Hacks And The Anglo Germanic Rivalry

Before I continue with this post…

Thank you to those taking the time to read my writing/thoughts about Hacks and my German experience here in The Naked Classic Forum. Thanks also for your understanding that I don’t have any proof readers – and so you get the ALL of my poor American education. Although I don’t believe in stats, according to those provided by this forum software, my writing is getting some exposure. With that in mind, I have run into a small problem that may prohibit me from continuing here:

(Don’t worry – I don’t want your money!) I have run out of Hacks materiel to read. As a pseudo-starving artist and as WorstWriter I am on a tight budget with reading material. Is there anyone out there with Hacks material to give away? I don’t mind old and/or beat-up stuff. Keep in mind, if anyone does send me material I will not return it. The main reason for that is when I read I frantically write notes in the books. Sometimes I rip out pages of books and eat them. Some material becomes part of me – and so it will be soiled with sweat, mucus and, in extreme cases, Onan’s seed(s). Oh well, we all pay certain prices for this whacky experience called life, eh.

Feel free to contact me and I’ll provide a postal address. Thank you in advance for your consideration and/or charity. And thanks again for reading my work.

And now on with the (freak) show.

While reading Hacks the other night a simple stage direction popped out of one of his pages and flew across my bedroom ceiling. I have a very high bedroom ceiling and I hate high ceilings. Why so many Germans like really old apartments with high ceilings is a mystery to me. But then again, the older I get the more “romance” becomes a mystery to me, as well. As far as I’m concerned high ceilings suck because they can fall so much further to crush me.

Stage direction from Peter Hacks: A comet appears and flies across the stage/office.

Hacks is a great playwright, although sometimes his stage directions are a bit unrealistic. Why this guy is still ostracized in the German literary and theatrical landscape is beyond me. Is the anger he caused after the wall fell so deep seeded? Can’t Wessi publishers and theatre managers get over their misguided anger? (I know, theatre managers can’t make decisions anyway!) Isn’t it obvious, especially after the recent finance debacle stemming from Wall Street and the various skyscraper bank offices around the world (yes, even Frankfurt/Main), that the differences between Ossi and Wessi has been kind of blurred? At the least, being raised in the Anglo world and now living in the Germanic world – and reading Hacks – I am inspired by a few thoughts of how things are really the same.

Here an interesting quote from “Numa – A Play in Five Acts” by Peter Hacks. (Warning: this is a tommi-translation.)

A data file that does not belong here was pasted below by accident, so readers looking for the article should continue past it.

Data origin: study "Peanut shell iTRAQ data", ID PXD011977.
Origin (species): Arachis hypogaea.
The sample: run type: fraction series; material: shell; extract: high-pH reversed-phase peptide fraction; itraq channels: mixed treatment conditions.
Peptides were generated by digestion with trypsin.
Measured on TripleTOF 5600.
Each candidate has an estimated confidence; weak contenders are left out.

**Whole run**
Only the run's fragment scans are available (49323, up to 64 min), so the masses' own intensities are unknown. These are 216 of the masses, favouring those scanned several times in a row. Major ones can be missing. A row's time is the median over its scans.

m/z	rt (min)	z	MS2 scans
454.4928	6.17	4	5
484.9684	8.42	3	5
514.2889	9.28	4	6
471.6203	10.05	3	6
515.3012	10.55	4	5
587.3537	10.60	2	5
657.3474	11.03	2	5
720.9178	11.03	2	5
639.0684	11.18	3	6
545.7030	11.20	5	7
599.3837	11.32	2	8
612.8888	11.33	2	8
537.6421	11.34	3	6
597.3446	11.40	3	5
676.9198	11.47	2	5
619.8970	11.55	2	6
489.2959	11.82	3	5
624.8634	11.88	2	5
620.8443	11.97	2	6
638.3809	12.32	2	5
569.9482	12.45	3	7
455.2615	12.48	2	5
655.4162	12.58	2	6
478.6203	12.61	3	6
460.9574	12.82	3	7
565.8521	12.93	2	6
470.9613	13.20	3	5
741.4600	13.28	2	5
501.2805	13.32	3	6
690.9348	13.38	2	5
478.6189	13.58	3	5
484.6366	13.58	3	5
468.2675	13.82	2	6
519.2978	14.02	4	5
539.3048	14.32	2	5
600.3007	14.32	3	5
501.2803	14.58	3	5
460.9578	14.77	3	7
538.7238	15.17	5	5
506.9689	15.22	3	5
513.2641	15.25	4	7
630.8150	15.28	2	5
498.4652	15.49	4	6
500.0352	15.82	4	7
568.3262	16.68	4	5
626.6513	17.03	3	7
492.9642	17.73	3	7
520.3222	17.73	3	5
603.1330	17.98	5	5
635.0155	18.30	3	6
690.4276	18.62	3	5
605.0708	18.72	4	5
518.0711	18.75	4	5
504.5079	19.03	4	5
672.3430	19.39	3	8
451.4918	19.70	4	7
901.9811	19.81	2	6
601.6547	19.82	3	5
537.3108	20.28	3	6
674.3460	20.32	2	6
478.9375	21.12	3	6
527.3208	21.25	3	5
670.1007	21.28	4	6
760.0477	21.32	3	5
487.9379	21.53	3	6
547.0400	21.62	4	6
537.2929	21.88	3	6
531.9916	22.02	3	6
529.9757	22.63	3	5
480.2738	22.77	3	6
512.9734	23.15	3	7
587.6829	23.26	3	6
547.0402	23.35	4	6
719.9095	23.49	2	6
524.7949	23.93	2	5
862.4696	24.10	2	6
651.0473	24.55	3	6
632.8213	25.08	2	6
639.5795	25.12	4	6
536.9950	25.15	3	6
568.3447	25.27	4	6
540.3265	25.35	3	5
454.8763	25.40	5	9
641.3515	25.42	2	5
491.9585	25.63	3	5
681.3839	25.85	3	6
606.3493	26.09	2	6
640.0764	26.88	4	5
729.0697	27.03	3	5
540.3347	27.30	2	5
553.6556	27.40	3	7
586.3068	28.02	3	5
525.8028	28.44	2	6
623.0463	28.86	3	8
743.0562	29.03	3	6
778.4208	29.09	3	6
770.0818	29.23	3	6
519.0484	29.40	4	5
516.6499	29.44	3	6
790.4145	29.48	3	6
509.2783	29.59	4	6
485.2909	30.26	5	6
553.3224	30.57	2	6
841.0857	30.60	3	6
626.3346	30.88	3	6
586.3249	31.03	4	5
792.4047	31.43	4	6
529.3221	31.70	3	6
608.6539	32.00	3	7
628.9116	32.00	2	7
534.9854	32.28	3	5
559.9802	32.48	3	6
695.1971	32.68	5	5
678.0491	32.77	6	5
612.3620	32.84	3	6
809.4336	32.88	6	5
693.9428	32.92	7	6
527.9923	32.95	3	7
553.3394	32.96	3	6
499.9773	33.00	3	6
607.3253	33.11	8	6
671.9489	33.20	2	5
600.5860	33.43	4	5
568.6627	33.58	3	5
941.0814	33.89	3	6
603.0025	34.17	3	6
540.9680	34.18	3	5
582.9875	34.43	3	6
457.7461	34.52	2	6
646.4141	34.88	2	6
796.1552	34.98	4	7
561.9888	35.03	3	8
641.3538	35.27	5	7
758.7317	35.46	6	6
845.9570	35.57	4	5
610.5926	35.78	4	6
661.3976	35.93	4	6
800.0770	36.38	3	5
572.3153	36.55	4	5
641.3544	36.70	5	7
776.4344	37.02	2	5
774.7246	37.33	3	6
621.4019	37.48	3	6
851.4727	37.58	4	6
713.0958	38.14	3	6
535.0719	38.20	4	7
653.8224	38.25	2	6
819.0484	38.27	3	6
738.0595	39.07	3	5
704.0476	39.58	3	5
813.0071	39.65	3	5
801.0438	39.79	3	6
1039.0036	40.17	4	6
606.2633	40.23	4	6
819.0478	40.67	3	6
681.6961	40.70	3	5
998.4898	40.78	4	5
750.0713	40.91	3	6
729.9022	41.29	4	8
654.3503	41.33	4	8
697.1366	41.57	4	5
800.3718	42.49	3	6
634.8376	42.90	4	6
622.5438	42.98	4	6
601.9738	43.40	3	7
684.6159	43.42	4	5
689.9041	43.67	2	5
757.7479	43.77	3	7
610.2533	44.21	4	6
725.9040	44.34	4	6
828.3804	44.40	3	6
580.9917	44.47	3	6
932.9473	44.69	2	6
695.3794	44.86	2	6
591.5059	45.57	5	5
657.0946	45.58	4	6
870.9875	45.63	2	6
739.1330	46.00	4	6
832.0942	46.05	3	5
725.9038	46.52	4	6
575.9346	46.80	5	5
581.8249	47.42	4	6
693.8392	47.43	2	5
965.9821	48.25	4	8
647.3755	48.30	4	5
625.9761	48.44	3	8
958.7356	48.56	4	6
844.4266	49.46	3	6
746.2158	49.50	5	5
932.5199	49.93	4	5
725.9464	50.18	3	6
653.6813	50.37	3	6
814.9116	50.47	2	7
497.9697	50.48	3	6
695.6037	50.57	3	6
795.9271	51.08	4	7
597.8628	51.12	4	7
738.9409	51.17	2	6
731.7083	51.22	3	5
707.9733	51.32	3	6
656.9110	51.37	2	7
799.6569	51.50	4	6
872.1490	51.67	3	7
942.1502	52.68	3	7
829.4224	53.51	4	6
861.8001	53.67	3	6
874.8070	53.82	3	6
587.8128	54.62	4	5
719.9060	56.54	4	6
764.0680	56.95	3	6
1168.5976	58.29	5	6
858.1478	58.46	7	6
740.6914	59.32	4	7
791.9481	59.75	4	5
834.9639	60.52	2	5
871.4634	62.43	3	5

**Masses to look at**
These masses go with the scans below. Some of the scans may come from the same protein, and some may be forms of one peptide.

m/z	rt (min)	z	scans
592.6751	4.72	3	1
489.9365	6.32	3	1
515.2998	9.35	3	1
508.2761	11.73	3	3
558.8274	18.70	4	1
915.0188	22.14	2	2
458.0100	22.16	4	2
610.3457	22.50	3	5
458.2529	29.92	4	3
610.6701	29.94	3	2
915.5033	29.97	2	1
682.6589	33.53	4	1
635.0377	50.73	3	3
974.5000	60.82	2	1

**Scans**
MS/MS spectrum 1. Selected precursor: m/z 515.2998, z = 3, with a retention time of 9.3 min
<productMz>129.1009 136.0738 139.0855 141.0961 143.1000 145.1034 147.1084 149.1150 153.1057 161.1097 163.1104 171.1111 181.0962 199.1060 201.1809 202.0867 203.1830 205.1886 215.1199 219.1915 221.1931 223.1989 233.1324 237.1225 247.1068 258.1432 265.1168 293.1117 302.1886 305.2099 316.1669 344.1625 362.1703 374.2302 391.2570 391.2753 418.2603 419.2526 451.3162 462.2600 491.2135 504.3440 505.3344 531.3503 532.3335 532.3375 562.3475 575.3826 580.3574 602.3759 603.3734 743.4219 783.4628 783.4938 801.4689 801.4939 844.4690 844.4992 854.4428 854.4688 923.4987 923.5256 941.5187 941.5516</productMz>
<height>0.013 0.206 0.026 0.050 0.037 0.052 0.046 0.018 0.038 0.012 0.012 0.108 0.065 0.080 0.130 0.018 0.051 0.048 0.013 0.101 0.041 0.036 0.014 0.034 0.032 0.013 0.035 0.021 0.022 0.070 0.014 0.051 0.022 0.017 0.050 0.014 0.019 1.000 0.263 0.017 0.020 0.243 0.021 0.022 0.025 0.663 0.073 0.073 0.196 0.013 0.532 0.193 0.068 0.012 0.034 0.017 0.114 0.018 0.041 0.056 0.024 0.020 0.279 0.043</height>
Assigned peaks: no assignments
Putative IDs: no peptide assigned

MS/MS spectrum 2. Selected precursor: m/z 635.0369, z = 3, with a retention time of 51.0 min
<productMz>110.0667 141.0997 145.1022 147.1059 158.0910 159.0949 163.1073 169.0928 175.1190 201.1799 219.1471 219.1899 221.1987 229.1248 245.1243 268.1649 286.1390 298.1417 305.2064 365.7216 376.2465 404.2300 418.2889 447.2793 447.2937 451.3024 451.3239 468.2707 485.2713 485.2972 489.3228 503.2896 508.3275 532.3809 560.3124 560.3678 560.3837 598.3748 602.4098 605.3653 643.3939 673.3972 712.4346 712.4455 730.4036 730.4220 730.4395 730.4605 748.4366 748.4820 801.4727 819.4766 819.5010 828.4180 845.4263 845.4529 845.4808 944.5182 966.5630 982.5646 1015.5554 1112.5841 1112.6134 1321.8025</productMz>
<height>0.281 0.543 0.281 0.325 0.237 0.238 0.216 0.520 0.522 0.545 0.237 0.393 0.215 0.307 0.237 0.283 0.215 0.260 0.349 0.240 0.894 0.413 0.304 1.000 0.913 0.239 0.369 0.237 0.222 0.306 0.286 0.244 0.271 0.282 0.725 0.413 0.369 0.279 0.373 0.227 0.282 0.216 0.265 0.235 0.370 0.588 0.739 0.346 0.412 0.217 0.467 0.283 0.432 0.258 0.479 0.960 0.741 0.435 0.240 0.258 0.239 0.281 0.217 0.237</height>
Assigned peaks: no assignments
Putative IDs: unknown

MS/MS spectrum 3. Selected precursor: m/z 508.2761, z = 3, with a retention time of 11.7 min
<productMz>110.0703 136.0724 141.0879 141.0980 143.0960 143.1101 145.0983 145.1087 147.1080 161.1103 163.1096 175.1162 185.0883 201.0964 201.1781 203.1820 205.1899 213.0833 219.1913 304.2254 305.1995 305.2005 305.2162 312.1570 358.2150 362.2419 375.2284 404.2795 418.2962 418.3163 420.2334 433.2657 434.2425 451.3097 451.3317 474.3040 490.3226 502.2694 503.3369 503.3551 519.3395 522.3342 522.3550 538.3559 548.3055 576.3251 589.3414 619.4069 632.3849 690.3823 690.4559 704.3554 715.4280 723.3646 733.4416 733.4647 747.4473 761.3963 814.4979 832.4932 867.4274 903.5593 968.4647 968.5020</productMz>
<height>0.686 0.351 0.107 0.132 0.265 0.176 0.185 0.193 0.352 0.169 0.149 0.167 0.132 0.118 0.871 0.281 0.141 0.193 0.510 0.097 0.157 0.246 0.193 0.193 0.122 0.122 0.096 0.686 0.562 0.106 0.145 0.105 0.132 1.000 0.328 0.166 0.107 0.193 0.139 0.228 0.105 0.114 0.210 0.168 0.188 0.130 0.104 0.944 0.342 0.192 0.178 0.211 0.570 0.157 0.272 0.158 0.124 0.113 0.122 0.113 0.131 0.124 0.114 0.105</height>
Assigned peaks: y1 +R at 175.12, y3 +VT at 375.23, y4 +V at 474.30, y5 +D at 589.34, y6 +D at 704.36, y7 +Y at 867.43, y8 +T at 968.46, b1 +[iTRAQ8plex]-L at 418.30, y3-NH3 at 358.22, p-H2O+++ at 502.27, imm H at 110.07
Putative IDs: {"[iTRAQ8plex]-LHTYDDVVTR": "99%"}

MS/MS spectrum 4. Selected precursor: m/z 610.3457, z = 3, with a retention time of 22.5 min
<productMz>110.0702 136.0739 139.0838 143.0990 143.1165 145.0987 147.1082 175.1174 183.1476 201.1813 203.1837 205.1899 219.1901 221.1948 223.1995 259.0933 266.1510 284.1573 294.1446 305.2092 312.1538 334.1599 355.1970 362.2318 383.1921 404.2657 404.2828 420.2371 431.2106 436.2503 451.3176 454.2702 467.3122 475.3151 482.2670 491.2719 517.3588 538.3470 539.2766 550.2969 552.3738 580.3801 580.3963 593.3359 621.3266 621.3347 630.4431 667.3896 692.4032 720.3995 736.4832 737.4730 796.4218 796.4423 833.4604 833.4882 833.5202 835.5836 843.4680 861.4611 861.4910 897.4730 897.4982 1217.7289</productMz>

“We aspire to equality and wealth. But how should wealth get along with equality? And how should equality not fight against wealth? We are forced to produce a vast quantity of goods; the thirst for privilege cannot otherwise be killed except to be drowned in abundance. Equal wealth, rich equality. But on the long road ahead which of the two will remain left behind? Equality or wealth? Or in case we are going in that direction, will both be left behind? If we don’t do something about the situation immediately then they will both turn against us: the wealthy and the equal.”

Perhaps the title of this play should be: Numa – Making Fun of the GDR. Or maybe it could be called: Numa – If Shakespeare Were a Communist. And while I’m on the subject…, after reading this play I got to thinkin’: why is it that the Germans (or the Huns or the Teutons) don’t have a Shakespeare? Could it be because German history was too busy inventing communism? It’s not as though Germans through out history didn’t write anything that is somewhat comparable to The Bard. Who knows – maybe the Germans have actually written so much more that all the sweet, poetic works have been drowned in abundance. No, that can’t be. Maybe it just boils down to the fact that while the Anglos were romanticizing with the written word, z’Germans were trying to figure out how to build their great city upon a hill where everybody is the same and ruled by a singular, authoritarian bureaucracy and blinded by the shine of really fancy cars.

(No! Goethe is not your Shakespeare! But maybe Schiller or Büchner could have been.)

Seriously. We (the world?) can’t blame the Germans for communism. It wasn’t their fault that they invented it. So much can come out of constantly asking the question while standing north or west of the Danube and/or Rhine: what does it all mean? At the least, so many losses over the last two centuries has pretty much put the Germans in their place – hence their Storm & Drang is now equal to well-dressed pot-belly drunks with too many choices of unaffordable cars or old apartments with ceilings that are waaaaay to high.

Yes, indeed, the German place in history is to be a pseudo-annexed, subservient arbitrator bulwark for The West – which is run by rival white Anglo men. (Except for Kissinger!) Certainly this is not an environment to propagate any historic and low-key rivalry, right? Yet even though so much German butt has been kicked it is still not clear if the Anglos have won the century’s long, almost forgotten, rivalry. Oh, I say/ask: where is the scoreboard of the match when the playing field is fogged out?

Peter Hacks invokes in me a desire to rekindle the rivalry – or at least move it beyond sporting events. And the main reason for that is: the Germans are missing their Shakespeare.